Young Catholics crave the beauty that guided and inspired previous generations for nearly two millennia. Many of my generation received their upbringing surrounded by bland, ugly, and often downright counter-mystical modern church architecture, hidden tabernacles, and banal modern liturgical music more suitable to failed off-Broadway theater. The disastrous effect that Beige Catholicism (as Bishop Robert Barron aptly describes it) has had on my generation can’t be overstated. In a world of soulless modern vulgarity, we’re frustrated by the iconoclasm of the past 60 years.  
In sum, many of us feel that we’re the rightful heirs of thousands of years of rich teaching, tradition, art, architecture, and music. We young Catholics increasingly recognize that these riches will be crucial for evangelizing our peers and passing on a thriving Church to our children. If the Church abandons her traditions of beauty and truth, she abandons us.  
I offer these observations without bitterness or insult, but with love for my brothers and sisters who have not received the blessing, love, and formation God mysteriously granted to me and my friends. I am not alone. Though deeply troubled by the current state of affairs, we remain hopeful; and rooted in that confidence, we’re raising large families who will inherit the future of the Church. I sincerely hope this can be conveyed emphatically at the upcoming synod, and I thank every pastor and bishop who stands as a role model for evangelizing, preaching the truth, and promoting the beauty and richness our faith has to offer.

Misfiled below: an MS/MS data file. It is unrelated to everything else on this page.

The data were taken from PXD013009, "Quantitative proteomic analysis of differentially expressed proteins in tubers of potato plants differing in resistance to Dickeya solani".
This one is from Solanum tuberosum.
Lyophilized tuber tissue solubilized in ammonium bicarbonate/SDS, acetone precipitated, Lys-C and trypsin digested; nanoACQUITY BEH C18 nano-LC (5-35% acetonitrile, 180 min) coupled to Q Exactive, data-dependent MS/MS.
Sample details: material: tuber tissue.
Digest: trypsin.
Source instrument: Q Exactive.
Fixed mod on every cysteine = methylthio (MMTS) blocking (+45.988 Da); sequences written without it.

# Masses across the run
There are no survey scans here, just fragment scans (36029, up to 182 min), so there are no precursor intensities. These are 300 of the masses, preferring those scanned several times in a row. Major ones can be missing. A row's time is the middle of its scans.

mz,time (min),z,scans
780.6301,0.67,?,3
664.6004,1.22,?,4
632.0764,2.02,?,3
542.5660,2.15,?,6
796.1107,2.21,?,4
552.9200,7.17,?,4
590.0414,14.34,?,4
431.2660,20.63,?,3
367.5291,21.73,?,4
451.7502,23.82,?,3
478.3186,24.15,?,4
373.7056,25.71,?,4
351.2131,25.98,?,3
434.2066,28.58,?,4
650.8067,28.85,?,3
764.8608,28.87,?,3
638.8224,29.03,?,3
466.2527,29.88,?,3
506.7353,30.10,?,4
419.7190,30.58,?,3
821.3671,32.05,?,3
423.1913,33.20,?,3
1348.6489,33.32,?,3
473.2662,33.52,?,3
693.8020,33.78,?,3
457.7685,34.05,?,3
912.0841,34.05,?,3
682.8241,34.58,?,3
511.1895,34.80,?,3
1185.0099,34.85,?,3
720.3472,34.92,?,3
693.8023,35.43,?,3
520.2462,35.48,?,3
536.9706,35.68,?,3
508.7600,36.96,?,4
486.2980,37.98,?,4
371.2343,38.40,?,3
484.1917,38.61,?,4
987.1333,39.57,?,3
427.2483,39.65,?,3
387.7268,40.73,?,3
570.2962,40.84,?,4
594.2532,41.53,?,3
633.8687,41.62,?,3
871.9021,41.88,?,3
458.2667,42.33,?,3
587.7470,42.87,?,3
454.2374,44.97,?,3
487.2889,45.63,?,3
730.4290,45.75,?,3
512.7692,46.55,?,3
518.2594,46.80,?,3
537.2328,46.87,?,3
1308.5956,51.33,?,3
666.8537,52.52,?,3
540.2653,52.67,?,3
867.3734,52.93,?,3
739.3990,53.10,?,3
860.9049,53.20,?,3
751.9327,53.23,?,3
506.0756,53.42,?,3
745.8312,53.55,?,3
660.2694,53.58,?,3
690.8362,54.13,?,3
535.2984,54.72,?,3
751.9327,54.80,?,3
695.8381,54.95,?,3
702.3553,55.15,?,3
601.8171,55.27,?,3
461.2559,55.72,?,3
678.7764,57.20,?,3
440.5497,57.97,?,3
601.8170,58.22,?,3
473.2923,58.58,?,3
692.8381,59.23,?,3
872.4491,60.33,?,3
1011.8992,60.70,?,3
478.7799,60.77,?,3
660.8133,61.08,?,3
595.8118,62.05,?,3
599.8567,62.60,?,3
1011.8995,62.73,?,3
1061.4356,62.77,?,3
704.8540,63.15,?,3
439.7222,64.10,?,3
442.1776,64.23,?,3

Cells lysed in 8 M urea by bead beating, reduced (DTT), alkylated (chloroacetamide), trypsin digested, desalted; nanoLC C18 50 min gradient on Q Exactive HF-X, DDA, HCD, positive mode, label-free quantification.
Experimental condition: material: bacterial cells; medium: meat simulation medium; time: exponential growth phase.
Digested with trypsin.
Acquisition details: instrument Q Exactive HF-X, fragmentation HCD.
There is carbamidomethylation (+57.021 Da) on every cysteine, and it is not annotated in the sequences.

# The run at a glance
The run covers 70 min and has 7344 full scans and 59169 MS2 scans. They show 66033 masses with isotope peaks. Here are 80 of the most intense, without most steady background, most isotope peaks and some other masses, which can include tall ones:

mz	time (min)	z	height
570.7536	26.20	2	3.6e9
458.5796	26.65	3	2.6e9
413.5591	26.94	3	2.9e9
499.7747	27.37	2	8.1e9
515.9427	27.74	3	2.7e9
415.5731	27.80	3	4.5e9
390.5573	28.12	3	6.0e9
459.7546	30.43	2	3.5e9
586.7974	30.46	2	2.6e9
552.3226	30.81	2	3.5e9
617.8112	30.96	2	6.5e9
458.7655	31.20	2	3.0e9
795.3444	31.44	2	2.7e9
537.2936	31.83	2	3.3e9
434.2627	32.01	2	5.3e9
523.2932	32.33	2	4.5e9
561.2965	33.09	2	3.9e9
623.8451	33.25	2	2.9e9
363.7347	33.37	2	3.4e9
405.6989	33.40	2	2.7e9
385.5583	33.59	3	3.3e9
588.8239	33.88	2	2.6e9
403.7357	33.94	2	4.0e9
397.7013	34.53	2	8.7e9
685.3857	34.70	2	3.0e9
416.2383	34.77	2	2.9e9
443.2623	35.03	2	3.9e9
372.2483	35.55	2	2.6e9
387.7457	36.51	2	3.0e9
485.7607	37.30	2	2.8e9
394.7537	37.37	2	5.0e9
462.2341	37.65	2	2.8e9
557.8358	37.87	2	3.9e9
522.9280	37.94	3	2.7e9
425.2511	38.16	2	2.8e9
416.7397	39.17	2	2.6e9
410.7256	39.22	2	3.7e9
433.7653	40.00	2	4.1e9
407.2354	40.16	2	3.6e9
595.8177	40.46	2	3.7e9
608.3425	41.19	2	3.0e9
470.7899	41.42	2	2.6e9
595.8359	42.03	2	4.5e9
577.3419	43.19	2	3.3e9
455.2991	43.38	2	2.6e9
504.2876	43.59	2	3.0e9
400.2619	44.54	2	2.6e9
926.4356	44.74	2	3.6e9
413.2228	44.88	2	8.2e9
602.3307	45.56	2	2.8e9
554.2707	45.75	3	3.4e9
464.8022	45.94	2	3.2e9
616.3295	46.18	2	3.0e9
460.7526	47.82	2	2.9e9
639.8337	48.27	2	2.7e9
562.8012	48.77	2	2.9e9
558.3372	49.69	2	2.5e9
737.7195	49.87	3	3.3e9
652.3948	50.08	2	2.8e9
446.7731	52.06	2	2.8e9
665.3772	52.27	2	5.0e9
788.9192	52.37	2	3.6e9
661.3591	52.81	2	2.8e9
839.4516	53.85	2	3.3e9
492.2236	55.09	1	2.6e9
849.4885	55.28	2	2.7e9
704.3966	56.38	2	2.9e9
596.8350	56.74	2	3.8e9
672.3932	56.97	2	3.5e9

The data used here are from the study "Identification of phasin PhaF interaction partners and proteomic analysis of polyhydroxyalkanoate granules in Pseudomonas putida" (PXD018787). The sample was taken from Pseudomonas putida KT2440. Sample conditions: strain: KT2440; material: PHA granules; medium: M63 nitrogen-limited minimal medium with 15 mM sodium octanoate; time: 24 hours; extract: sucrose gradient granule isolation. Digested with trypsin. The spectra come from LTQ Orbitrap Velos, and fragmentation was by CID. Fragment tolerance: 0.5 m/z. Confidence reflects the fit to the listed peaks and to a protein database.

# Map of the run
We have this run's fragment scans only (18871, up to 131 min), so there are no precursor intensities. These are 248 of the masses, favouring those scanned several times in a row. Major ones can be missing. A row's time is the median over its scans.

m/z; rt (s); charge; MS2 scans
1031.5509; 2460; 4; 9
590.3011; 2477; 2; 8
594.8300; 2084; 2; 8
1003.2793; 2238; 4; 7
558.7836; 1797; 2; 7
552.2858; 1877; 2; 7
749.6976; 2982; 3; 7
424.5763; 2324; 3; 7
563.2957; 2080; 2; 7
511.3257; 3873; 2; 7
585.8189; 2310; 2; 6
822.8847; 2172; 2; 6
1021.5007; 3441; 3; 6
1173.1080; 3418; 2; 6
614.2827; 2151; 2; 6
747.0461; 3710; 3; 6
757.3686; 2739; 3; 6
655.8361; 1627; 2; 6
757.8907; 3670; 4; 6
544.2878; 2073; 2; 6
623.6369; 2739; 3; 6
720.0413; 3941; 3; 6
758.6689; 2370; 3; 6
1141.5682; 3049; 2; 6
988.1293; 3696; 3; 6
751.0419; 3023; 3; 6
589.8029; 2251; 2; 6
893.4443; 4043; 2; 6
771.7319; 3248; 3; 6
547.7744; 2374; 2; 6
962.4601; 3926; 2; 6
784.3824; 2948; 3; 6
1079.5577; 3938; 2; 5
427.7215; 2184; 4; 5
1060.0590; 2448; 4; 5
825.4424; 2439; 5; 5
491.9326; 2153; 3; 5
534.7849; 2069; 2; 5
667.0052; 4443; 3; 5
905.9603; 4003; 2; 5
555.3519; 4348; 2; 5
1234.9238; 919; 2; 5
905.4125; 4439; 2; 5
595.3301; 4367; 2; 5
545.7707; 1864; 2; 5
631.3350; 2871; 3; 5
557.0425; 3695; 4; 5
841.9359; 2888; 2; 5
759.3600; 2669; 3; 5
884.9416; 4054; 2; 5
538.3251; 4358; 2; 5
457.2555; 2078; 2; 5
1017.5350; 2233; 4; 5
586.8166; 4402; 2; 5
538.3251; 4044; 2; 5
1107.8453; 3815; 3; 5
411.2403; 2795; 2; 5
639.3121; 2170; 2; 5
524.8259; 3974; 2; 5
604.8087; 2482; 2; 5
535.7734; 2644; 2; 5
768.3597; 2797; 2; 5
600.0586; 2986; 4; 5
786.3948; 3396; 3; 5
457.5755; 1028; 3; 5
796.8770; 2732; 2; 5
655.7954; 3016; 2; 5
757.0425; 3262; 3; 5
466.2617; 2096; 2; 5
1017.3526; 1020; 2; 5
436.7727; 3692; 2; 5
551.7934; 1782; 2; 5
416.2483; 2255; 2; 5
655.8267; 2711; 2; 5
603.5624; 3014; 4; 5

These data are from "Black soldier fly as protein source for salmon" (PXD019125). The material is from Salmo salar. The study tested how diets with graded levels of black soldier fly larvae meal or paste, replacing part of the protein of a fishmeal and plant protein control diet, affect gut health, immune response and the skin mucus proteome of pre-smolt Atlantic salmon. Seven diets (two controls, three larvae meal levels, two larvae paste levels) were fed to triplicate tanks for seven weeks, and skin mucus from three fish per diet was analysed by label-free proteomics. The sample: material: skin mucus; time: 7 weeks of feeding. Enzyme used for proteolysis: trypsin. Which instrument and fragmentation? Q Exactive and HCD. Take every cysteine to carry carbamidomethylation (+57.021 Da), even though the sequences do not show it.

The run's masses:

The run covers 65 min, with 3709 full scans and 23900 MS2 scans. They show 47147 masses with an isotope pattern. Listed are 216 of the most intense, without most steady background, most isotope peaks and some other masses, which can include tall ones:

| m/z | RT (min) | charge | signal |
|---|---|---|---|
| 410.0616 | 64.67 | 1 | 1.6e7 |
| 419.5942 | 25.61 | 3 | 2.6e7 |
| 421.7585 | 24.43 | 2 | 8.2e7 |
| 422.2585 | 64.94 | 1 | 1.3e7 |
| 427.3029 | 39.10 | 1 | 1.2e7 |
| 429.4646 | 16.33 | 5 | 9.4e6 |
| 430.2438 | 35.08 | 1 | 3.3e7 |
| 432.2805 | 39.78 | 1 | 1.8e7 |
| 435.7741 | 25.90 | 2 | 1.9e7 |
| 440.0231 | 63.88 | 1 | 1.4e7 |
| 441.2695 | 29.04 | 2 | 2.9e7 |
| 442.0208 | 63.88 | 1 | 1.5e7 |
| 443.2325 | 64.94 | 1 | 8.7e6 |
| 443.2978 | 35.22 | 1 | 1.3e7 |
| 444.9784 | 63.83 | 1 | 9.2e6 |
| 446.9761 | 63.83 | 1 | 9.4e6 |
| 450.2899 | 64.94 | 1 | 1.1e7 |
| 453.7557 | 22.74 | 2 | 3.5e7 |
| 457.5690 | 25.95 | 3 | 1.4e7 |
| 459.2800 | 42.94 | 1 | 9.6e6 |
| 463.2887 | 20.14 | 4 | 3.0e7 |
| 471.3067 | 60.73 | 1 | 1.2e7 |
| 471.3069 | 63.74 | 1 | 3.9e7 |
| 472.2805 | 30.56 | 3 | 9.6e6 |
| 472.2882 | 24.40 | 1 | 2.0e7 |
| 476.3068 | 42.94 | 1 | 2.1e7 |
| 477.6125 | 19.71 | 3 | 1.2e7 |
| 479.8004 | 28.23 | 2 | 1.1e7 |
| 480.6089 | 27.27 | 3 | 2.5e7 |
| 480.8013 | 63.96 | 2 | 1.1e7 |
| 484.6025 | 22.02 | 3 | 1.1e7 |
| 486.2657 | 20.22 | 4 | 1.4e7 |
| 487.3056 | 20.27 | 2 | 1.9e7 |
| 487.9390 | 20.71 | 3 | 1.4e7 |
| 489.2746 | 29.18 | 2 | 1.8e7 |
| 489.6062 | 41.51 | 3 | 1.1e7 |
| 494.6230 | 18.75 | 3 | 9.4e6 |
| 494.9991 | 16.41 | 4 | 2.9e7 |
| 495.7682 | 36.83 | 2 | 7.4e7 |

I can add little to that kind of witness. I’ll merely suggest the obvious: The future of the Catholic faith belongs to those who create it with their fidelity, their self-sacrifice, their commitment to bringing new life into the world and raising their children in truth, and their determination to walk Christ’s “narrow way” with joy. May God grant the 2018 synod fathers the grace and courage to lead young people on that path. 

Charles J. Chaput, O.F.M. Cap., is the archbishop of Philadelphia.

Tuesday, 20 March 2018

Holy Week Services At St Catherine's


Palm Sunday
Mass at 8.30am (OF)
Sung Mass at 10am (OF)
Low Mass at 11.30am (EF)

Maundy Thursday
Mass of the Lord's Supper at 7.30pm (OF)
Watching at the Altar of Repose, 
concluding with Sung Compline at 9.50pm

Good Friday 
Liturgy of the Lord's Passion and Death at 3pm (OF)

Music
Eram Quasi Agnus +  Improperia –   Victoria
Christus Factus Est - Anerio
Ave Verum Corpus – Byrd
Drop, Drop, Slow Tears –  Gibbons
  Passion Chorale -  Bach

Holy Saturday
Easter Vigil & First Mass at 8pm (OF)

Music
Mass in G – Schubert
JubilateDeo – Lassus
Tu Rex Gloriae - Gounod
Sicut Cervus – Palestrina
Now the Green Blade Riseth - Lindley

Easter Sunday
Mass at 8.30am (OF)
Missa Cantata at 10.30am (EF)

Music at 10.30am